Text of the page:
Half of a yellow sun

Chimamanda Ngozi Adichie’s novel “Half of a Yellow Sun” takes place in Nigeria during the Nigerian- Biafra war in 1967-1970. The effect of the war is shown through the dynamic relationships of five people’s lives ranging from high ranking political figures, a professor, an American citizen, and a house boy. After the British left Nigeria and stopped ruling, conflicts arose over what government would rule over the land. The land split and the Nigeria- Biafra war started. The lives of the main characters drastically changed and were torn apart by the war and decisions in their personal life. (From wikipedia)

I bought this book on an impulse. I had never heard of Adichie before, nor i had heard that she was the winner of the Orange Broadband Prize for fiction. I liked the story, the concept and I wanted a chance to know and understand something about Nigerian History.

Africa for me has always been vast stretch of rain forests, Sierra Leon and child soldiers.

I expected something in the lines of a war story from her, something like ‘A long way home’ by Ishmael Biah. Something which showed the struggle of the people during the war, the atrocities committed during the war.

But this book is all that and much more. In fact I wouldn’t call it a war story. It is the story of unforgettable characters; characters like Odenigbo, Olanna, Ugwu, Richard and Kaniene. They remain etched in your mind long after the book is over.

It is very difficult to believe that this is Adichie’s second novel.
As Chinua Achebe says about her,‘we do not associate wisdom with beginners, but here is a new writer endowed with the gift of ancient storytellers.’
And what a storyteller she is.

The book starts with a 13 year old Ugwu who comes to live with Odenigbo as a house boy. Right from the start you get pulled into the story. You can feel their emotions, their turmoil right through the pages of the book.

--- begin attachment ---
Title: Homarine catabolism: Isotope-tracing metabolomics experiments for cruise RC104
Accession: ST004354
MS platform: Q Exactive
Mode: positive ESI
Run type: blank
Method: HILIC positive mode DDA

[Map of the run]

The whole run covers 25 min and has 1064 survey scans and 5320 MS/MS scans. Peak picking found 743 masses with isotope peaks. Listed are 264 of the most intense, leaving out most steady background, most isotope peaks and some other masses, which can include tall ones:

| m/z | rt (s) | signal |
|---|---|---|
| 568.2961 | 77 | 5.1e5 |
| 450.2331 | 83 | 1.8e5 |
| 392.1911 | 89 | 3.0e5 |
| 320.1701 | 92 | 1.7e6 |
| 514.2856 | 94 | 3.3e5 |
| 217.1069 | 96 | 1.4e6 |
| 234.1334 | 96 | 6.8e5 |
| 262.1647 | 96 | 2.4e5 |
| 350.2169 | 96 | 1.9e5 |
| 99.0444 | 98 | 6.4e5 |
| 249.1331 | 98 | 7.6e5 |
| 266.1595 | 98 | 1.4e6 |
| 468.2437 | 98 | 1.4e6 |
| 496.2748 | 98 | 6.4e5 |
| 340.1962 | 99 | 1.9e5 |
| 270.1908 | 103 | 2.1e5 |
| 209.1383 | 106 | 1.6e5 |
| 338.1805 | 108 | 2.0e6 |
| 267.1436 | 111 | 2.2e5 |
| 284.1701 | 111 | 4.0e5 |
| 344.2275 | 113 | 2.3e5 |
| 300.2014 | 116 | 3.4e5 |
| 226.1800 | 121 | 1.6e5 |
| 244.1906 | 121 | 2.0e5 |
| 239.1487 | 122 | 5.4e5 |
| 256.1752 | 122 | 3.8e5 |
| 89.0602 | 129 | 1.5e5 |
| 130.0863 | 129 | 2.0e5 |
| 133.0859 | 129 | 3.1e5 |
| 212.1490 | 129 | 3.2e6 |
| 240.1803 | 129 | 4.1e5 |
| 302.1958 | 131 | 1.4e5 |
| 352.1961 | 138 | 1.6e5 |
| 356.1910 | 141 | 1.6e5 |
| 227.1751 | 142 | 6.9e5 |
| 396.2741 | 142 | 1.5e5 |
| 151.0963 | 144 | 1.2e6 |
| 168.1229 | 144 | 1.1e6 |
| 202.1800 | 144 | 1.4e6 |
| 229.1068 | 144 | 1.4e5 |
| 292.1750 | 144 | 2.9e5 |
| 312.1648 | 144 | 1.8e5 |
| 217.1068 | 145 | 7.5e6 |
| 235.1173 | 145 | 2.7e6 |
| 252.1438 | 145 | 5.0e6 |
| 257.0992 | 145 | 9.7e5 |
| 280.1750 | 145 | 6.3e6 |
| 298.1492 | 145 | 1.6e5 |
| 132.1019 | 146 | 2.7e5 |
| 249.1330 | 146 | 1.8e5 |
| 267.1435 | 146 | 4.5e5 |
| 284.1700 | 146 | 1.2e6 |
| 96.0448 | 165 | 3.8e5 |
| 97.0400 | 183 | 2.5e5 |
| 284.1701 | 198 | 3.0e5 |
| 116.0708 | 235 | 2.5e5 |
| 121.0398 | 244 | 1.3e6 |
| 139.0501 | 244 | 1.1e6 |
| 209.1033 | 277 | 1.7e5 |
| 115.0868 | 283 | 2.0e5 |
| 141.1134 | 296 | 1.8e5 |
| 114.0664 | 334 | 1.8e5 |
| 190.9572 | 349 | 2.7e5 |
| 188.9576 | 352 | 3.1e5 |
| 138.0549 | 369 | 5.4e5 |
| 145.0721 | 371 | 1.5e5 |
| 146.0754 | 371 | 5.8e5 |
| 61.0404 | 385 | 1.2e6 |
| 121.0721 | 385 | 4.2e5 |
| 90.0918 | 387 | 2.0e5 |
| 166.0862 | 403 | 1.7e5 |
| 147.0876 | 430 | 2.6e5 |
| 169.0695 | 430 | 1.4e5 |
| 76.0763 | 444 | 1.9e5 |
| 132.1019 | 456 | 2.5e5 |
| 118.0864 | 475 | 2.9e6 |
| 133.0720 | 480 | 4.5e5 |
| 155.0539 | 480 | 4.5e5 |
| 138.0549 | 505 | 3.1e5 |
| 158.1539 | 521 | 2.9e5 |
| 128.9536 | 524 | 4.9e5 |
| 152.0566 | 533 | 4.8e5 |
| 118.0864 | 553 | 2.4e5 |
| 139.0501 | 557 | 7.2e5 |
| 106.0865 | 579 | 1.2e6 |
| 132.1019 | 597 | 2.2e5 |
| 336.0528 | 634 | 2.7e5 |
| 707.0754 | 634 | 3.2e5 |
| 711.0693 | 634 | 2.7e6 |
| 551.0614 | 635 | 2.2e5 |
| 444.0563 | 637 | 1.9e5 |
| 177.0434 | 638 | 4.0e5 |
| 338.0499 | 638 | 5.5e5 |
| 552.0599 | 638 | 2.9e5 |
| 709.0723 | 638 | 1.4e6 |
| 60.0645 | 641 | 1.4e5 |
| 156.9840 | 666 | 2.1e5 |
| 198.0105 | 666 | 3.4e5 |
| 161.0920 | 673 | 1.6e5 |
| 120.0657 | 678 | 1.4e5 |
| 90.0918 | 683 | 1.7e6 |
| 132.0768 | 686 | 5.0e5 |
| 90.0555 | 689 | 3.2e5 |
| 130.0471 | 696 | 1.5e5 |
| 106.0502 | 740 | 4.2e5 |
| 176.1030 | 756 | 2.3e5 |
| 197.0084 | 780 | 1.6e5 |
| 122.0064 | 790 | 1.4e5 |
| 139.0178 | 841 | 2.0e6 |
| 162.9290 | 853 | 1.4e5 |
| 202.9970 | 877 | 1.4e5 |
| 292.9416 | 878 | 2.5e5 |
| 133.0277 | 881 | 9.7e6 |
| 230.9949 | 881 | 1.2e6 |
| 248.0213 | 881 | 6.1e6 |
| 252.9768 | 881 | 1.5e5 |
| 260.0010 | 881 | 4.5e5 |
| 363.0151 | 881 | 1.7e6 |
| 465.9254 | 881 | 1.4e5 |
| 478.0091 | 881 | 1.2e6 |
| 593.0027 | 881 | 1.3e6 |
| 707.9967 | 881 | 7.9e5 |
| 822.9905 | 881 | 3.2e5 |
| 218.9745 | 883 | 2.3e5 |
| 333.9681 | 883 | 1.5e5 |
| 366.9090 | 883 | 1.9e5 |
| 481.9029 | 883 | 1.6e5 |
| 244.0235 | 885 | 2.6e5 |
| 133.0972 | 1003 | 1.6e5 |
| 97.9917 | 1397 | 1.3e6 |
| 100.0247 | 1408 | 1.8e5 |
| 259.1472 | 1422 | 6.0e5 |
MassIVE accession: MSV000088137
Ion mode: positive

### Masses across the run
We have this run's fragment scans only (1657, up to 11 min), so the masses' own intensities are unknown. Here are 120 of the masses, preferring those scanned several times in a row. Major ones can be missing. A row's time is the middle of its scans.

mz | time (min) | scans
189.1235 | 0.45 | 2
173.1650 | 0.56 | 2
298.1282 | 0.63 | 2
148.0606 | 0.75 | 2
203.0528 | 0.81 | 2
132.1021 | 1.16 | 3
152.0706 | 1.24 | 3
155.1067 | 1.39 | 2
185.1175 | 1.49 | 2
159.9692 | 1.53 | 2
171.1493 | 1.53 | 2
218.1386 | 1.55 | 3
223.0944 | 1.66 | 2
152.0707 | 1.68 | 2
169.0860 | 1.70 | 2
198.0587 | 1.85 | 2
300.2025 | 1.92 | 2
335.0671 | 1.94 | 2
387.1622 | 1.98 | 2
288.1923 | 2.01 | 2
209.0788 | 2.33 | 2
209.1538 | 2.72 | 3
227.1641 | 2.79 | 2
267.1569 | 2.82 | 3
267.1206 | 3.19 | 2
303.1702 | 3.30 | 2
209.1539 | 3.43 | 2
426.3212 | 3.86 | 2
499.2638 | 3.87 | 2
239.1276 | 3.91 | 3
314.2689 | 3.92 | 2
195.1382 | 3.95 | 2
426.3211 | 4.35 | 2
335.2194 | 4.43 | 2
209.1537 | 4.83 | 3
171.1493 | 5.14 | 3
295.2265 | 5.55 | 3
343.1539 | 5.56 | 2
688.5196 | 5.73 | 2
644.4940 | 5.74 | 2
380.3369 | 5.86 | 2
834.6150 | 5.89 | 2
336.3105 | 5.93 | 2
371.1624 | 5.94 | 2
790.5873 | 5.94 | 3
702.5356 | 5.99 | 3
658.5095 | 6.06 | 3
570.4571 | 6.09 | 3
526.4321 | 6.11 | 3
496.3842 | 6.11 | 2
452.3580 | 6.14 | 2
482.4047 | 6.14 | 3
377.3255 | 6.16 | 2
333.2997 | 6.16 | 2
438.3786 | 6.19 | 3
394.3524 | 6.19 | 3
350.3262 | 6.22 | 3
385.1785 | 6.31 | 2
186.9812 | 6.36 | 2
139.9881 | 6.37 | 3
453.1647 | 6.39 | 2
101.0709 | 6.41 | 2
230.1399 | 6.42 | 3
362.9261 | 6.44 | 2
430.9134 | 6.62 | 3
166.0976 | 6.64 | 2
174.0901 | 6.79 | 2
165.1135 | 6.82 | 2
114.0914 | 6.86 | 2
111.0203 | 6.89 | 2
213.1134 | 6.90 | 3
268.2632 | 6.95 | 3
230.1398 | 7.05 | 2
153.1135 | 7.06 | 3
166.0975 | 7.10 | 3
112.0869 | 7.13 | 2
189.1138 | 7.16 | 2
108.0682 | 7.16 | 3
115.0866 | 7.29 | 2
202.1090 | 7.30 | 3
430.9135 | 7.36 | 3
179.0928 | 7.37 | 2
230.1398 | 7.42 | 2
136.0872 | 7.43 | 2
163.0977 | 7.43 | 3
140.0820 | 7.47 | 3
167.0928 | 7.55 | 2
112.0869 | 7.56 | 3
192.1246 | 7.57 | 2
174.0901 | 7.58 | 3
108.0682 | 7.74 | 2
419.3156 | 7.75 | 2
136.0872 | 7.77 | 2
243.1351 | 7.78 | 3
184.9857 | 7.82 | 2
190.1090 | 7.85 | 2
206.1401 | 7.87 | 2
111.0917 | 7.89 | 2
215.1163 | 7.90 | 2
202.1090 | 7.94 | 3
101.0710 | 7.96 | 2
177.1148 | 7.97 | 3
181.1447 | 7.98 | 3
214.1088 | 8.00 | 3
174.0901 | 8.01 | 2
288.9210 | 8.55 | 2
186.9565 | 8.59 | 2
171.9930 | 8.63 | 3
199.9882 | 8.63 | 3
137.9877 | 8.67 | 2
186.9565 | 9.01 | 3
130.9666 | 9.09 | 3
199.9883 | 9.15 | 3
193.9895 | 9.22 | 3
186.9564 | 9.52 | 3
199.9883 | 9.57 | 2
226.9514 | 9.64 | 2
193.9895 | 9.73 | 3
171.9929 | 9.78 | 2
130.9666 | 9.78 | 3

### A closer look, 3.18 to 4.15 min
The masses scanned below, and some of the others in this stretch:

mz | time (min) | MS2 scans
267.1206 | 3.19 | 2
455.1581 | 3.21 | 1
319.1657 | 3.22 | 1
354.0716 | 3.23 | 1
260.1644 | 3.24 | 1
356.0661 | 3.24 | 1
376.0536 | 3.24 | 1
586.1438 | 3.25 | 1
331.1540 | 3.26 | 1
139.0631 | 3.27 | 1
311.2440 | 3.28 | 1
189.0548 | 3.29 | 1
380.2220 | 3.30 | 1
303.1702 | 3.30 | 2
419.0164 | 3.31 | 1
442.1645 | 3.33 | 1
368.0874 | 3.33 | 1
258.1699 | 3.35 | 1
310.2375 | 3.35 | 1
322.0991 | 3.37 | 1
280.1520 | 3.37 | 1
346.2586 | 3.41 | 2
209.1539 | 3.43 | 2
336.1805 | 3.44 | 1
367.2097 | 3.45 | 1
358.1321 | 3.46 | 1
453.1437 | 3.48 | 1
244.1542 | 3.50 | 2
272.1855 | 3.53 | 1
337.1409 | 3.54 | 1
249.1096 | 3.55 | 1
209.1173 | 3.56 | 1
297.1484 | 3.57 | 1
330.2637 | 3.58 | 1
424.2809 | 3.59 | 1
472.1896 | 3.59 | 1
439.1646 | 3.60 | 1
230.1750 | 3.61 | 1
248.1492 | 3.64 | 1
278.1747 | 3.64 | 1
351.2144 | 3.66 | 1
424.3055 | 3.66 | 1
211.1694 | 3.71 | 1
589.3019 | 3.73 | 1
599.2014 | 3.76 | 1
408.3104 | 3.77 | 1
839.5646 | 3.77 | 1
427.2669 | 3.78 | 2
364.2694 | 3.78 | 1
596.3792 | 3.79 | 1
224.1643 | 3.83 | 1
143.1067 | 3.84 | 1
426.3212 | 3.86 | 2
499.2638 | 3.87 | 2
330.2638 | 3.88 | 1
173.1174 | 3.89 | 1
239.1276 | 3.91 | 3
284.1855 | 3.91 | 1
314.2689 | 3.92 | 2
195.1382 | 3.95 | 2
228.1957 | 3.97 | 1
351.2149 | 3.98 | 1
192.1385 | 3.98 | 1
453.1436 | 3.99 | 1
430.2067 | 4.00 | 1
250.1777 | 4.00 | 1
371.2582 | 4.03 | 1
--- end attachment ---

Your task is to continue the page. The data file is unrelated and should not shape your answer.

It has the backdrop of the formation and the death of Biafra as well. I won’t get into the story for the fear of spoiling it for those who haven’t read it.
All I can say is she has a very powerful command and control of the language. Her writing is an Art work. I fell in love with words like sonorous, sardonic, abstemious, sacrosanct, lugubrious all over again.

Miss Adichie in one of her interviews says she would like the new book to open a conversation about our history and the war. “When you say Biafra, some people would say, ‘Oh those Igbo people who want their own country!’, and nobody asks how did Biafra come about. I am hoping that people read the book and realize that a grave injustice has been done to Igbo people; it has to be acknowledged.”

It has been acknowledged indeed.

As Chinua Achebe says, ”She knows what is at stake and what to do about it.

Site : Chimamanda Ngozi Adichie Website (You can read a lot of short stories written by her)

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6 thoughts on “Half of a yellow sun

  1. Violet, I’ve read this too. It was given to me by a co worker who said it was one of the most moving and brilliantly written stories she had ever read.
    I’d agree totally. I read it a while ago but I think it’s having a ‘second coming’ as I have seen it on quite a few shop shelves.

  2. That sounds like a very good read – it’s odd, I was reading a book last night that touched on the Biafran War (Any Human Heart) and I was wondering if there wasn’t fiction based around the conflict. Sounds brilliant.

  3. Hey Daffy, I was thinking of re-reading it too, but I guess I’ll read her ‘Purple Hibiscus’ first. Even that book, I have heard, is wonderful.

    Pete: Then you would really be interested in reading this book. It touches on the political aspects of the war as well. Good for understanding the Biafra war, but equally sad as well.

  4. Great review, Violet. I agree that this was a beautifully written and very powerful novel. Absolutely deserving of the Orange Prize!!

    Have you read her debut novel?

    BTW, I linked to your review in the “Additional Information” section of mine.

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